Accounting firms say audit fees are headed upward due to a wide range of factors. Research by the Wall Street Journal indicates audit fees have increased approximately 5% per year in recent years, but the fee could increase as much as 25% this year at some companies.
The reasons cited by accounting firms include the following:
- Post-Enron cost increases. After the Andersen meltdown, firms say they face higher costs of insurance and recruiting. Some also anticipate higher costs in connection with the establishment of the new accounting oversight board, even though the board's ongoing activities are supposed to funded independently of the profession.
- Higher workloads due to new laws and regulations. Auditors say they are logging in more billable hours and using higher-priced professionals to help clients implement new accounting and reporting rules.
- Separation of consulting services. Some firms say audits have long been loss leaders through which they lure clients who then purchase more lucrative consulting work. They will need to raise rates now to make up for foregone consulting subsidies.
- More meetings with audit committees. Audit committees and management are requesting more meetings with auditors. Grant Thornton CEO Edward Nusbaum notes that audit committees that once met with the lead partner of their accounting firm two to four times a year are now requesting six to 12 meetings per year.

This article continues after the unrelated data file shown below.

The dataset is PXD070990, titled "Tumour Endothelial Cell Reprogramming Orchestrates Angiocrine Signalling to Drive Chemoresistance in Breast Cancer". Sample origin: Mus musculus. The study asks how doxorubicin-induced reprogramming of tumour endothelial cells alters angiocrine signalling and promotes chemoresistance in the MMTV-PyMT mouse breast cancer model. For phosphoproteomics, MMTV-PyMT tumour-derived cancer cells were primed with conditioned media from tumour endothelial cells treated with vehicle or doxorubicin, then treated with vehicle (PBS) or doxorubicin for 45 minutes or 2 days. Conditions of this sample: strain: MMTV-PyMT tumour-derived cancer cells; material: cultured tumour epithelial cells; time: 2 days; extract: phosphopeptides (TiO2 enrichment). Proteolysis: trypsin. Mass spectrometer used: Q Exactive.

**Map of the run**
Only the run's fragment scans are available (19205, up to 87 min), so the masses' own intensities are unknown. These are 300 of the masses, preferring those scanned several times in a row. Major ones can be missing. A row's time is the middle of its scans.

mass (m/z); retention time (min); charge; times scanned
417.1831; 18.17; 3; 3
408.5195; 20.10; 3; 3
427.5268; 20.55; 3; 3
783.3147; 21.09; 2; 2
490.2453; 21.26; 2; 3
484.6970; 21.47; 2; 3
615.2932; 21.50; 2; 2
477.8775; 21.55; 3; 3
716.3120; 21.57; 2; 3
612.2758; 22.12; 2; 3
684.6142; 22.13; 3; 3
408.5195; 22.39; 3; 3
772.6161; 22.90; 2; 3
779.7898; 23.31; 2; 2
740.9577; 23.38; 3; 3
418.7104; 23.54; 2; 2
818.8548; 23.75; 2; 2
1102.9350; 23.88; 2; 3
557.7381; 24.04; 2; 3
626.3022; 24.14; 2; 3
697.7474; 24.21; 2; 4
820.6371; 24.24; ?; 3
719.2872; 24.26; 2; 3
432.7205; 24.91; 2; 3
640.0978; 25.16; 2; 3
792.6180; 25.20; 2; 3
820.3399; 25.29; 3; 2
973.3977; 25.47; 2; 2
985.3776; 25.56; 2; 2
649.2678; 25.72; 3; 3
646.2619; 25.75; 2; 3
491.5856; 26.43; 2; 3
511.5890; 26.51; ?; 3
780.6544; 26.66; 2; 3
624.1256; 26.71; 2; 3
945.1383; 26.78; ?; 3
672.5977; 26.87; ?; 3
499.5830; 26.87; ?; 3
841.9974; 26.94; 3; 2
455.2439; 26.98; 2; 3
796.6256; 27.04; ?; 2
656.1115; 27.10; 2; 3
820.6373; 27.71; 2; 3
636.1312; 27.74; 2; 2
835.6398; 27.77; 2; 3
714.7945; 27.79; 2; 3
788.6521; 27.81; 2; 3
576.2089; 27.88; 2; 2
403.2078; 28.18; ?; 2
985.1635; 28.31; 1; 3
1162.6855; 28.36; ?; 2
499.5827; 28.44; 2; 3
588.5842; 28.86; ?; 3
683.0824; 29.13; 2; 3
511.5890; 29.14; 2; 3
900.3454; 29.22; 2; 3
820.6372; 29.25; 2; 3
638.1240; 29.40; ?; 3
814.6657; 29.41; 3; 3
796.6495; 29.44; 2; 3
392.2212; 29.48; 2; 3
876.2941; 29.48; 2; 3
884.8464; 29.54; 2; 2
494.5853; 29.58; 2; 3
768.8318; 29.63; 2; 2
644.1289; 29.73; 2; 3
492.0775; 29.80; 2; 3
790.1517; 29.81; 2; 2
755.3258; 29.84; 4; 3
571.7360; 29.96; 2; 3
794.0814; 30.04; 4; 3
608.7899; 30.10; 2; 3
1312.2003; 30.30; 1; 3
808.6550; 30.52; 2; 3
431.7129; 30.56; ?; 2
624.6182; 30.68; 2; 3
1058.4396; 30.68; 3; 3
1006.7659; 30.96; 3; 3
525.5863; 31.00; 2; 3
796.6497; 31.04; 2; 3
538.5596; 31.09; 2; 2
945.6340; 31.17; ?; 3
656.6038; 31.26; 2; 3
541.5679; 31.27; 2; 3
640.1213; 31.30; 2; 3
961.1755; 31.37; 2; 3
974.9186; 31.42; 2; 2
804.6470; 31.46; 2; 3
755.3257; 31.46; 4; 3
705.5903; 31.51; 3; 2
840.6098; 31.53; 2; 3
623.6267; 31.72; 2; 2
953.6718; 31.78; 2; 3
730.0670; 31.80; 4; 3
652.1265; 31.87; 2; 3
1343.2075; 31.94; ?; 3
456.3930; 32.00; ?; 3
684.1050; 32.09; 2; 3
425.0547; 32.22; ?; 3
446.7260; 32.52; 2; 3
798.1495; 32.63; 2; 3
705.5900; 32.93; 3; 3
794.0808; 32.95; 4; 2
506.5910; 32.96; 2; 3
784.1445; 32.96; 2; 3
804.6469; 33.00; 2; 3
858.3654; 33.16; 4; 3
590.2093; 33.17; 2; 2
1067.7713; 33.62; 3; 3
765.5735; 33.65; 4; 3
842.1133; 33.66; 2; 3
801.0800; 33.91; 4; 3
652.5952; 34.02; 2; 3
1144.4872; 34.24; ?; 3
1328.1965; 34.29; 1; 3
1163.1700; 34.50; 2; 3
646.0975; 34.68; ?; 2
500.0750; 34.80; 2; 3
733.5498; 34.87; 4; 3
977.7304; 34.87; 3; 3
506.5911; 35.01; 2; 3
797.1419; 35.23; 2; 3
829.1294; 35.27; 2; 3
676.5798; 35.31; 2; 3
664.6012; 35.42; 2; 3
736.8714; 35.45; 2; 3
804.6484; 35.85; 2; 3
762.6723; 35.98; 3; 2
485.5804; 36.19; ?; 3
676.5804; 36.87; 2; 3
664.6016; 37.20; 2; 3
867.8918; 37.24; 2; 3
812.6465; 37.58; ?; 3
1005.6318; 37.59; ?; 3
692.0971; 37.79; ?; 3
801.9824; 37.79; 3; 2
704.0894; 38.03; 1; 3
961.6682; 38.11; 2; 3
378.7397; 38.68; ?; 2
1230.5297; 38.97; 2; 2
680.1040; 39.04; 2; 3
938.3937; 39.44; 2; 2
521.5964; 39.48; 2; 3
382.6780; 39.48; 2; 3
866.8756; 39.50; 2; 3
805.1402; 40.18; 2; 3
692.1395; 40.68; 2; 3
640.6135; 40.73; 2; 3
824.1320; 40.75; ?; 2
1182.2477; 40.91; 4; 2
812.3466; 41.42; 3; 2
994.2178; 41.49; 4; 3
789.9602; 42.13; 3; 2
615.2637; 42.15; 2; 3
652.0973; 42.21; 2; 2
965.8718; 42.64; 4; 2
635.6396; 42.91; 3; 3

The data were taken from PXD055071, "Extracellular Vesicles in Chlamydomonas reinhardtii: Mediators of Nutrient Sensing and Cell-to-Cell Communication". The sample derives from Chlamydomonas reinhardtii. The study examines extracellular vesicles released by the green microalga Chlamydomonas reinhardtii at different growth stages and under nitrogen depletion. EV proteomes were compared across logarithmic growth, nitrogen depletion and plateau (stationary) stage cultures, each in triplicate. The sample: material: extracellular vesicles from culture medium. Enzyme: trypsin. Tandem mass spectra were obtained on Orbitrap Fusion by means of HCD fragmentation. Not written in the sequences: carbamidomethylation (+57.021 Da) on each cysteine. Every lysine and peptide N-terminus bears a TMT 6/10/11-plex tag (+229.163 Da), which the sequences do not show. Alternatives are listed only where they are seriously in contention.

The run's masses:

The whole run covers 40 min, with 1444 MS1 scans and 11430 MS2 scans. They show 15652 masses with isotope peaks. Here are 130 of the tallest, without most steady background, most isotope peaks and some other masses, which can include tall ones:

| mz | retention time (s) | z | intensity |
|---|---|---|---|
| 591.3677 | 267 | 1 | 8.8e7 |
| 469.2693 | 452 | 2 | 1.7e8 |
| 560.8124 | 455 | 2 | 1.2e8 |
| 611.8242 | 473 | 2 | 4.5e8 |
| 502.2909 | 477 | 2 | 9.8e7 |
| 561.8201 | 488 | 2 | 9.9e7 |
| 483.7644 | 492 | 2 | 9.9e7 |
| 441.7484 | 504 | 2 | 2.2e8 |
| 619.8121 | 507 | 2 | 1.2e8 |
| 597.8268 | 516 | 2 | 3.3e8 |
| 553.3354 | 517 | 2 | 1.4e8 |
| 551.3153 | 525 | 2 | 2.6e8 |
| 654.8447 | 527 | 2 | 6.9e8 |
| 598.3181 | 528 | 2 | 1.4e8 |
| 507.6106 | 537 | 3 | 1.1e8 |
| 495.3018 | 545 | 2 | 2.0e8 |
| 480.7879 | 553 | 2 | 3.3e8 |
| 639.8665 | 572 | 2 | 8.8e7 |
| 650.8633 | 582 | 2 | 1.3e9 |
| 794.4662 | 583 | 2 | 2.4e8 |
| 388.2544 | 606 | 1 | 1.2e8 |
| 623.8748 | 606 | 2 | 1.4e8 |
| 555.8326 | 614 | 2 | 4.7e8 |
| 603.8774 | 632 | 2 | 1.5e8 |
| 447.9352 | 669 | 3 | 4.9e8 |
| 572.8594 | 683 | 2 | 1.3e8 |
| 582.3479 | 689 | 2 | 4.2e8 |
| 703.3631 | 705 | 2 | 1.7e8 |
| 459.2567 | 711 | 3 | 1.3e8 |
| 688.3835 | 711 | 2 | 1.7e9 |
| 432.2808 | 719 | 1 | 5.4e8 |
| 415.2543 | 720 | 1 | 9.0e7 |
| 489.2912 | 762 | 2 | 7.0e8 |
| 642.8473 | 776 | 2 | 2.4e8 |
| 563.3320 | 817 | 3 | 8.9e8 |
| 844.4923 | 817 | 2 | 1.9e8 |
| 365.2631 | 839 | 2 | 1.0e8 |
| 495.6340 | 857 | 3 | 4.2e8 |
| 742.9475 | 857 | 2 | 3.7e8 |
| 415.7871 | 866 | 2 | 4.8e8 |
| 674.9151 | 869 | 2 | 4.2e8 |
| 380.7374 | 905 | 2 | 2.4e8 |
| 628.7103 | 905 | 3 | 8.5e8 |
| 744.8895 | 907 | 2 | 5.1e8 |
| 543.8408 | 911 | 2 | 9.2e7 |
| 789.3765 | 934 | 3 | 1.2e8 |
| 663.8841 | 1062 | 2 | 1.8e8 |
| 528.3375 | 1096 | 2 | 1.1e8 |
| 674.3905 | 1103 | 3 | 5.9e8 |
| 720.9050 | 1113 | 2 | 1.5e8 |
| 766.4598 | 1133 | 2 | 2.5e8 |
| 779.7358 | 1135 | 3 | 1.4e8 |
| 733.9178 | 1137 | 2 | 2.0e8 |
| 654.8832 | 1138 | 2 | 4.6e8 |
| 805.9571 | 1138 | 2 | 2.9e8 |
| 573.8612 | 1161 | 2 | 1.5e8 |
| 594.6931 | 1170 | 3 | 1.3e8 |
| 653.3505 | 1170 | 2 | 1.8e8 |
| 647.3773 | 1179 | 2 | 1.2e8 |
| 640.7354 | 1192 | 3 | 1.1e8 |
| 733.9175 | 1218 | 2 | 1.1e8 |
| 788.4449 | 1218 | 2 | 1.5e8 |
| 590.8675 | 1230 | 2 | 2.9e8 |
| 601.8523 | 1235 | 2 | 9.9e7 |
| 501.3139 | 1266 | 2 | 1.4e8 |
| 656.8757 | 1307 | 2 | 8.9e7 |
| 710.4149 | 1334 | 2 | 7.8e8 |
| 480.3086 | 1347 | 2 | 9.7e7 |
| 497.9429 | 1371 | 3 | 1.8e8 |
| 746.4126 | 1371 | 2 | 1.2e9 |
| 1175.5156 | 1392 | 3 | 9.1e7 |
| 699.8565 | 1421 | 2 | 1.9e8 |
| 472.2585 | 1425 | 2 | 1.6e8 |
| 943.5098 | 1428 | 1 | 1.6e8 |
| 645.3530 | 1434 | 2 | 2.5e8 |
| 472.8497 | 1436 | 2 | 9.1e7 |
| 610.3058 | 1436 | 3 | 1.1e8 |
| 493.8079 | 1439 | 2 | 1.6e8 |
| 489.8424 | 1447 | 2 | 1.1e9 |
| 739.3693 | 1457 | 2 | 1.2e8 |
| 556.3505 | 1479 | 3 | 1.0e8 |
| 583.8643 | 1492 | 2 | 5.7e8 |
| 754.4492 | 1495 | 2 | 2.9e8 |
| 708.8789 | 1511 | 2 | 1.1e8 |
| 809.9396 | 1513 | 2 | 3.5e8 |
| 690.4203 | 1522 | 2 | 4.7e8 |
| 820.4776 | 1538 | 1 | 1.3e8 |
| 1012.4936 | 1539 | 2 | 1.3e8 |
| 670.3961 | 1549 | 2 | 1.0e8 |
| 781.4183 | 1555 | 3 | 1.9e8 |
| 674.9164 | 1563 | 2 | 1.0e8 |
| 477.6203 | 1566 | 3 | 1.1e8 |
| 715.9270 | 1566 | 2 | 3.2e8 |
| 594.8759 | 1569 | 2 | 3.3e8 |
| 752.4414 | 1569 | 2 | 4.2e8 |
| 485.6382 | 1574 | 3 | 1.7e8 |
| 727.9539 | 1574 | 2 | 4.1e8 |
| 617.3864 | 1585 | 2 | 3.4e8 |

To a certain extent, the higher fees also reflect that elusive factor known simply as what the market will bear. Large publicly held U.S. companies are willing to pay more this year after witnessing the effects of the recent waves of "infectious greed" and distrust of management. "A year ago," says Mr. Nusbaum, "they wanted to save the next nickel. Now most CEOs are saying they don't want to be the next problem."
Ironically, although the waves of scandals and resulting reforms affected mainly larger companies, the Journal notes that smaller companies will feel the audit fee increases most. This is because auditors typically charge more for companies with higher risks, including smaller companies where fraud is more likely to be induced by survival concerns than a desire to raise share prices. A U.K. manager blames the banks, "They (the banks) demand very nasty personal guarantees at no risk to themselves and at the slightest sign of trouble they pull the plug. A lot of fraud is a reaction to the nervousness of the banks." Whether tougher audits and higher fees will ease the uncertainties facing these smaller companies remains to be seen.